US 7248189 B2 Abstract A programmable hardware architecture and design methodology for the implementation of a sample rate conversion engine is presented. The conversion engine supports scalable filter taps and can be tuned to a range of interpolation and decimation requirements. The conversion engine can be used effectively in wideband systems to efficiently extract and process digital sequences with protocol specific sampling rate requirements. The conversion engine can also be used as a hardware accelerator for software defined radios and communication systems that require adaptive sampling rates.
Claims(20) 1. A sample rate conversion engine for upconversion, filtering with a set of filtering coefficients applied to delayed samples and down conversion comprising:
a multiplier accumulator unit;
a sample delay line;
a bank of coefficient registers, each containing a reduced set of the set of filtering coefficients to be applied to input samples for each of successive outputs; and
control logic which for each of the successive outputs selects a reduced set of filtering coefficients from the bank of coefficient registers and a reduced set of samples from the sample delay line to be applied to the multiplier accumulator unit.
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P)−r] and a successive output y[n] is the product of the reduced set of filtering coefficients and the reduced set of input samples for r=0 to N−1.
12. A method of up converting, filtering with a set of filtering coefficients applied to delayed samples and down converting comprising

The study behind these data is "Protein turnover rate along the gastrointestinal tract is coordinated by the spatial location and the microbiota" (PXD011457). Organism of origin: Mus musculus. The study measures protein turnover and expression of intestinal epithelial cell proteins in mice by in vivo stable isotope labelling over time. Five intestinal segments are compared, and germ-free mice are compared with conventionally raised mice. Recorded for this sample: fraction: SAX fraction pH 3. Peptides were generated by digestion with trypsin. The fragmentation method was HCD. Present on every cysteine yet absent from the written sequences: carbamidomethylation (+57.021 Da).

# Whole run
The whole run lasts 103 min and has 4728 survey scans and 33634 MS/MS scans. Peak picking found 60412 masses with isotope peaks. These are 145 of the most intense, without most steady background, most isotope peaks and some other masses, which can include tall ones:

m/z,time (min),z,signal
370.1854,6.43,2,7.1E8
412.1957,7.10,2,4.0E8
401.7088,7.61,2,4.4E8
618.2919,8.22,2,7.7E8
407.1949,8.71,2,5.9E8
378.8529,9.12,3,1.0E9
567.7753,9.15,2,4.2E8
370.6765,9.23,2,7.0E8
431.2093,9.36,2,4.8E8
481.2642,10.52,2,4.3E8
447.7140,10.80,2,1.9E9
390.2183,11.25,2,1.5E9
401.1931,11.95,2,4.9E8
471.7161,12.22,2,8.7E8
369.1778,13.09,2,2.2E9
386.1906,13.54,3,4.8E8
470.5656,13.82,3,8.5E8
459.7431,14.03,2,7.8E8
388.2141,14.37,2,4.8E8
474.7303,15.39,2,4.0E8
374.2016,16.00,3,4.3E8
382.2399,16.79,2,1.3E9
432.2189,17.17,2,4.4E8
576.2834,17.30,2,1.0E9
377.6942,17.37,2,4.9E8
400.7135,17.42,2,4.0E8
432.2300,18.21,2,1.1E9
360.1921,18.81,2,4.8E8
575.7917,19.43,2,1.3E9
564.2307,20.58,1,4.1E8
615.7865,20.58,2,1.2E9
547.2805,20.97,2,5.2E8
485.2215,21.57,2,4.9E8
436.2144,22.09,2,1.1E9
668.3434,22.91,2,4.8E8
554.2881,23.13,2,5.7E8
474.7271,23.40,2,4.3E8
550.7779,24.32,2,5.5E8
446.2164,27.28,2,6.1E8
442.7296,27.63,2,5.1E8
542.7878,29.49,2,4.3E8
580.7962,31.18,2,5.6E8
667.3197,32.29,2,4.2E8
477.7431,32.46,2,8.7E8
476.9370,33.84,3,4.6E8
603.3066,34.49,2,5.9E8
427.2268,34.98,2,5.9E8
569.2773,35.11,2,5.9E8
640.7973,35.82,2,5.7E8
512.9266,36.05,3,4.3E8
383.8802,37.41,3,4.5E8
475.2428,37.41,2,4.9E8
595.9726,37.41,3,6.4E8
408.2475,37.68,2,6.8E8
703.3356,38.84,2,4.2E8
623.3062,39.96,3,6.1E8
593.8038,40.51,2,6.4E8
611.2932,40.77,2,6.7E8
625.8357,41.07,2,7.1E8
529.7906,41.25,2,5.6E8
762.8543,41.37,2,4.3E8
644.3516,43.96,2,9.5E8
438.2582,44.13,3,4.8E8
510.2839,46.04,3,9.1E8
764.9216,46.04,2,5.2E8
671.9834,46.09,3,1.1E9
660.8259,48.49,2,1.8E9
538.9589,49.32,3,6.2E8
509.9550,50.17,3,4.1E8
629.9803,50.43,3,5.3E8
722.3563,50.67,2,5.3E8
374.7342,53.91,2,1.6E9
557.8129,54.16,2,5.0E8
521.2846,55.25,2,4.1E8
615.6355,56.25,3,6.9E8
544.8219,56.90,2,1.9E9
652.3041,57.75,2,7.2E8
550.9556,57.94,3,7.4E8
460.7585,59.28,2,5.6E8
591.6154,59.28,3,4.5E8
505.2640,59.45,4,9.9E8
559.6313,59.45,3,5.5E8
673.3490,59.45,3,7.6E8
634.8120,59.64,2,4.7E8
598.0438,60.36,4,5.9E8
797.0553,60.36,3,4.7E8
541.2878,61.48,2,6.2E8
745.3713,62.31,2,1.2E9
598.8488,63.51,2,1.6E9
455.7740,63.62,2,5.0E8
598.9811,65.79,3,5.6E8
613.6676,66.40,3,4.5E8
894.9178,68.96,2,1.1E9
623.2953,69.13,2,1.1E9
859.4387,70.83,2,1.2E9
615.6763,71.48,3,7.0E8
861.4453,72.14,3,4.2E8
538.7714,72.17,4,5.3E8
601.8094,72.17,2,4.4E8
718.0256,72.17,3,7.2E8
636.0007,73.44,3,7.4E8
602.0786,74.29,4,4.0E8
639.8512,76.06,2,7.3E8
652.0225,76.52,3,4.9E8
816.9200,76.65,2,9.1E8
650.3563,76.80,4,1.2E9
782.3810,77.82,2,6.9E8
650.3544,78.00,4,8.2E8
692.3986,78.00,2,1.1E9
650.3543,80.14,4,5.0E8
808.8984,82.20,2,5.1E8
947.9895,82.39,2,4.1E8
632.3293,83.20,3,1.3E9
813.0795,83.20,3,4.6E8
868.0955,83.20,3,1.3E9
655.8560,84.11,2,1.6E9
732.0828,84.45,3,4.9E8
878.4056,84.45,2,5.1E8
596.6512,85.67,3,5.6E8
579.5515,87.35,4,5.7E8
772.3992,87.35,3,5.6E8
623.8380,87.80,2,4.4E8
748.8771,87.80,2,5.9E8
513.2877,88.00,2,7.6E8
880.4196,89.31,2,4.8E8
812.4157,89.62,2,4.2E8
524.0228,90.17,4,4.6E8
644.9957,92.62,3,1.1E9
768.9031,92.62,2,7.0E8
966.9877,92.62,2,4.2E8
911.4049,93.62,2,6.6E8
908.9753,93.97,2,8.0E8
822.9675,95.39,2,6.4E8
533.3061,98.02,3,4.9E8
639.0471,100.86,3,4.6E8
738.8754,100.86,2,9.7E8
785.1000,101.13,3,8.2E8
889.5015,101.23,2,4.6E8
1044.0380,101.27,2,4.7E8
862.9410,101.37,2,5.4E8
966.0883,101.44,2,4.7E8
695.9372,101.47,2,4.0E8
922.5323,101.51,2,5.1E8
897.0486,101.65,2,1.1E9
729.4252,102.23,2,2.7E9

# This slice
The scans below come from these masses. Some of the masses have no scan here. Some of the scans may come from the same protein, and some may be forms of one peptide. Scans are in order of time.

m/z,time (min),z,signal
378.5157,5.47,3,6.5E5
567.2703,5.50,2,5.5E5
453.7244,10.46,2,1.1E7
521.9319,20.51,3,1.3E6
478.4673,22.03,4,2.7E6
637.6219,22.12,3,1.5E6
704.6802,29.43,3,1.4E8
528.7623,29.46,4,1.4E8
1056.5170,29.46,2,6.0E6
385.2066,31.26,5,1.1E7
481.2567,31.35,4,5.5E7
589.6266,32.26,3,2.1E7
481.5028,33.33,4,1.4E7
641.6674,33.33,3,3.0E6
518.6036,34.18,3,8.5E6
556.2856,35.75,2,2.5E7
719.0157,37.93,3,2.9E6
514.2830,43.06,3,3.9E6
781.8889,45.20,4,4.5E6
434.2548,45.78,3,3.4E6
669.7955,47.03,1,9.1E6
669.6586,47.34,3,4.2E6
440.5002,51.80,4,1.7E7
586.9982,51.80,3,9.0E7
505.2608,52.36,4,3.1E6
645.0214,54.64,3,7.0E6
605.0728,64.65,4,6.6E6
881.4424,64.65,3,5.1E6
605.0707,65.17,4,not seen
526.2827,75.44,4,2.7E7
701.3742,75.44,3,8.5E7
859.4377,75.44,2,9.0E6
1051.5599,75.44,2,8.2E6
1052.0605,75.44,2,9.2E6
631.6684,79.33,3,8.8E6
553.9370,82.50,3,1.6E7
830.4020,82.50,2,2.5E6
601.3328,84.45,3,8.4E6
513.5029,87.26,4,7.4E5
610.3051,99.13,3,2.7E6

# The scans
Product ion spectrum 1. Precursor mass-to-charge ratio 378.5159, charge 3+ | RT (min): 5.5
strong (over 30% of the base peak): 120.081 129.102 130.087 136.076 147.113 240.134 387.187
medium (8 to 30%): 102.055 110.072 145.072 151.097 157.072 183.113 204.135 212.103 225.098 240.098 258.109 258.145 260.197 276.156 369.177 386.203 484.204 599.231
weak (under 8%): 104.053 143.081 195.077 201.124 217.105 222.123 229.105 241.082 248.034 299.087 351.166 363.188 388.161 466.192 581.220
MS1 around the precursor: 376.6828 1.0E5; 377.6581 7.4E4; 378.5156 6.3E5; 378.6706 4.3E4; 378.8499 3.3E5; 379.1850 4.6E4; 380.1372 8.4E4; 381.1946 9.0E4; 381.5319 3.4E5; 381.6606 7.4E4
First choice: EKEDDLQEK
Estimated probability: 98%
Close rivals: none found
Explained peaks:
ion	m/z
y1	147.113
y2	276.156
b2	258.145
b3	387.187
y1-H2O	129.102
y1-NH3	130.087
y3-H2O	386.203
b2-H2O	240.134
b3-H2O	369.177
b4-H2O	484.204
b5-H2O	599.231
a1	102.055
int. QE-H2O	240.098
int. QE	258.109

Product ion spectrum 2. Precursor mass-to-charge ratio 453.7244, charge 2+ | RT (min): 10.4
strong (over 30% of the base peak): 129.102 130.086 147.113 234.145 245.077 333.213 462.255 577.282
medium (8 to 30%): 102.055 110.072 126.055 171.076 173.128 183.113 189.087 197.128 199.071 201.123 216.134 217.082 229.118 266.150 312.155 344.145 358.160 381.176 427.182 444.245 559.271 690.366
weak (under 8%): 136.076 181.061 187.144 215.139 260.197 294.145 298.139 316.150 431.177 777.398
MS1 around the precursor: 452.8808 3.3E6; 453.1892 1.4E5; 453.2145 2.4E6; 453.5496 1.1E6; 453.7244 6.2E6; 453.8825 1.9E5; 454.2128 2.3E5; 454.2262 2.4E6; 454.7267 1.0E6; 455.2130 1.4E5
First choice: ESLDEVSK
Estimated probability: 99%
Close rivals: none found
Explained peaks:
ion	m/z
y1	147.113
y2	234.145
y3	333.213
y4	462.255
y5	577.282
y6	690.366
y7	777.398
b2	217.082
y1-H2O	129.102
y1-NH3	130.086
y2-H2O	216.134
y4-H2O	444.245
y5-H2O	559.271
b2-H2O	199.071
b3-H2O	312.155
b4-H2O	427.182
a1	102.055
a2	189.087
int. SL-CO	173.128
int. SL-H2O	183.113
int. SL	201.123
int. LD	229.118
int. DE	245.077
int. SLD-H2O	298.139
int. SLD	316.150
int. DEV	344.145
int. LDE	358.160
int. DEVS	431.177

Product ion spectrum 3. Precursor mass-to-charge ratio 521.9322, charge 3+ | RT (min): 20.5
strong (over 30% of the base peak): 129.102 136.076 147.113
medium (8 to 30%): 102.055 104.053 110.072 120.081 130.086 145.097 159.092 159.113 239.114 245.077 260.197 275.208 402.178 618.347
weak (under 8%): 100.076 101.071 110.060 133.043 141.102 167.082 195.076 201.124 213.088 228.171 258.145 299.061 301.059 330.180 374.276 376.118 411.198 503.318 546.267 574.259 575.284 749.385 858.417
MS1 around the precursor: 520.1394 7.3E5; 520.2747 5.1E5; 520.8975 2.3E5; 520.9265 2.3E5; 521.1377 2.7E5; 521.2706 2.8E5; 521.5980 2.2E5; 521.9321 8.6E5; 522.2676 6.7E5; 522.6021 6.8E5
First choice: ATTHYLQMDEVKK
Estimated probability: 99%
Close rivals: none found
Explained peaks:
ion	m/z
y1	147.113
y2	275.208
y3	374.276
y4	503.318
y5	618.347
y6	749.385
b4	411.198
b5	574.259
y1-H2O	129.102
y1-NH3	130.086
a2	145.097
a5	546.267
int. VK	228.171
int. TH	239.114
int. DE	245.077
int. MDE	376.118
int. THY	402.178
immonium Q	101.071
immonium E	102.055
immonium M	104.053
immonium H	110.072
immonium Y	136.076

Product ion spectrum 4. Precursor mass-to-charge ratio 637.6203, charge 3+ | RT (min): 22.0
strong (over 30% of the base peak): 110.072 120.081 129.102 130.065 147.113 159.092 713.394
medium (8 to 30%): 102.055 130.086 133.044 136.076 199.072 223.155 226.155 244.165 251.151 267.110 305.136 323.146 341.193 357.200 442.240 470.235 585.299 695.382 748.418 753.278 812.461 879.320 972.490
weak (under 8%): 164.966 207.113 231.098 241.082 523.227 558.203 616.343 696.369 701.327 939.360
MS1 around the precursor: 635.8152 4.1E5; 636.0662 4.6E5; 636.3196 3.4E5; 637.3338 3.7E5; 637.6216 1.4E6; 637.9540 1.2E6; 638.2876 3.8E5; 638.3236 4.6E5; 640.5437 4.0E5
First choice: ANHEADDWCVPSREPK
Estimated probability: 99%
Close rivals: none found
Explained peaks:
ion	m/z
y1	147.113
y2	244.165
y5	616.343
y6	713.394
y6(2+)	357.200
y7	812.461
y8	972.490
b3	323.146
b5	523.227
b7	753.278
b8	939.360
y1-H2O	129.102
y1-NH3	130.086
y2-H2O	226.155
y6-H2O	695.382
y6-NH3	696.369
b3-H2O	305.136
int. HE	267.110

storing reduced sets of the set of filtering coefficients to be applied to input samples for each of successive outputs within a programmable bank of coefficient registers; and
for each of the successive outputs, selecting a reduced set of filtering coefficients and a reduced set of samples from a sample delay line to be applied to a multiplier accumulator unit.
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20. A sample rate conversion engine for upconversion, filtering with a set of filtering coefficients applied to delayed samples and down conversion comprising:
means for storing; reduced sets of the set of filtering coefficients to be applied to input samples for each of successive outputs within a programmable bank of coefficient registers; and
for each of the successive outputs, means for selecting a reduced set of filtering coefficients and a reduced set of samples from sample delay line to be applied to a multiplier accumulator unit.
Description This application claims the benefit of U.S. Provisional Application No. 60/424,375, filed on Nov. 6, 2002. The entire teachings of the above application are incorporated herein by reference. In many applications, there is a need to convert a digital signal that has been sampled at a first sampling rate to another digital signal sampled at a higher second sampling rate. Sample rate conversion is a computationally intensive operation that requires real-time computations involving addition and multiplication. Continuing with The up-sampling function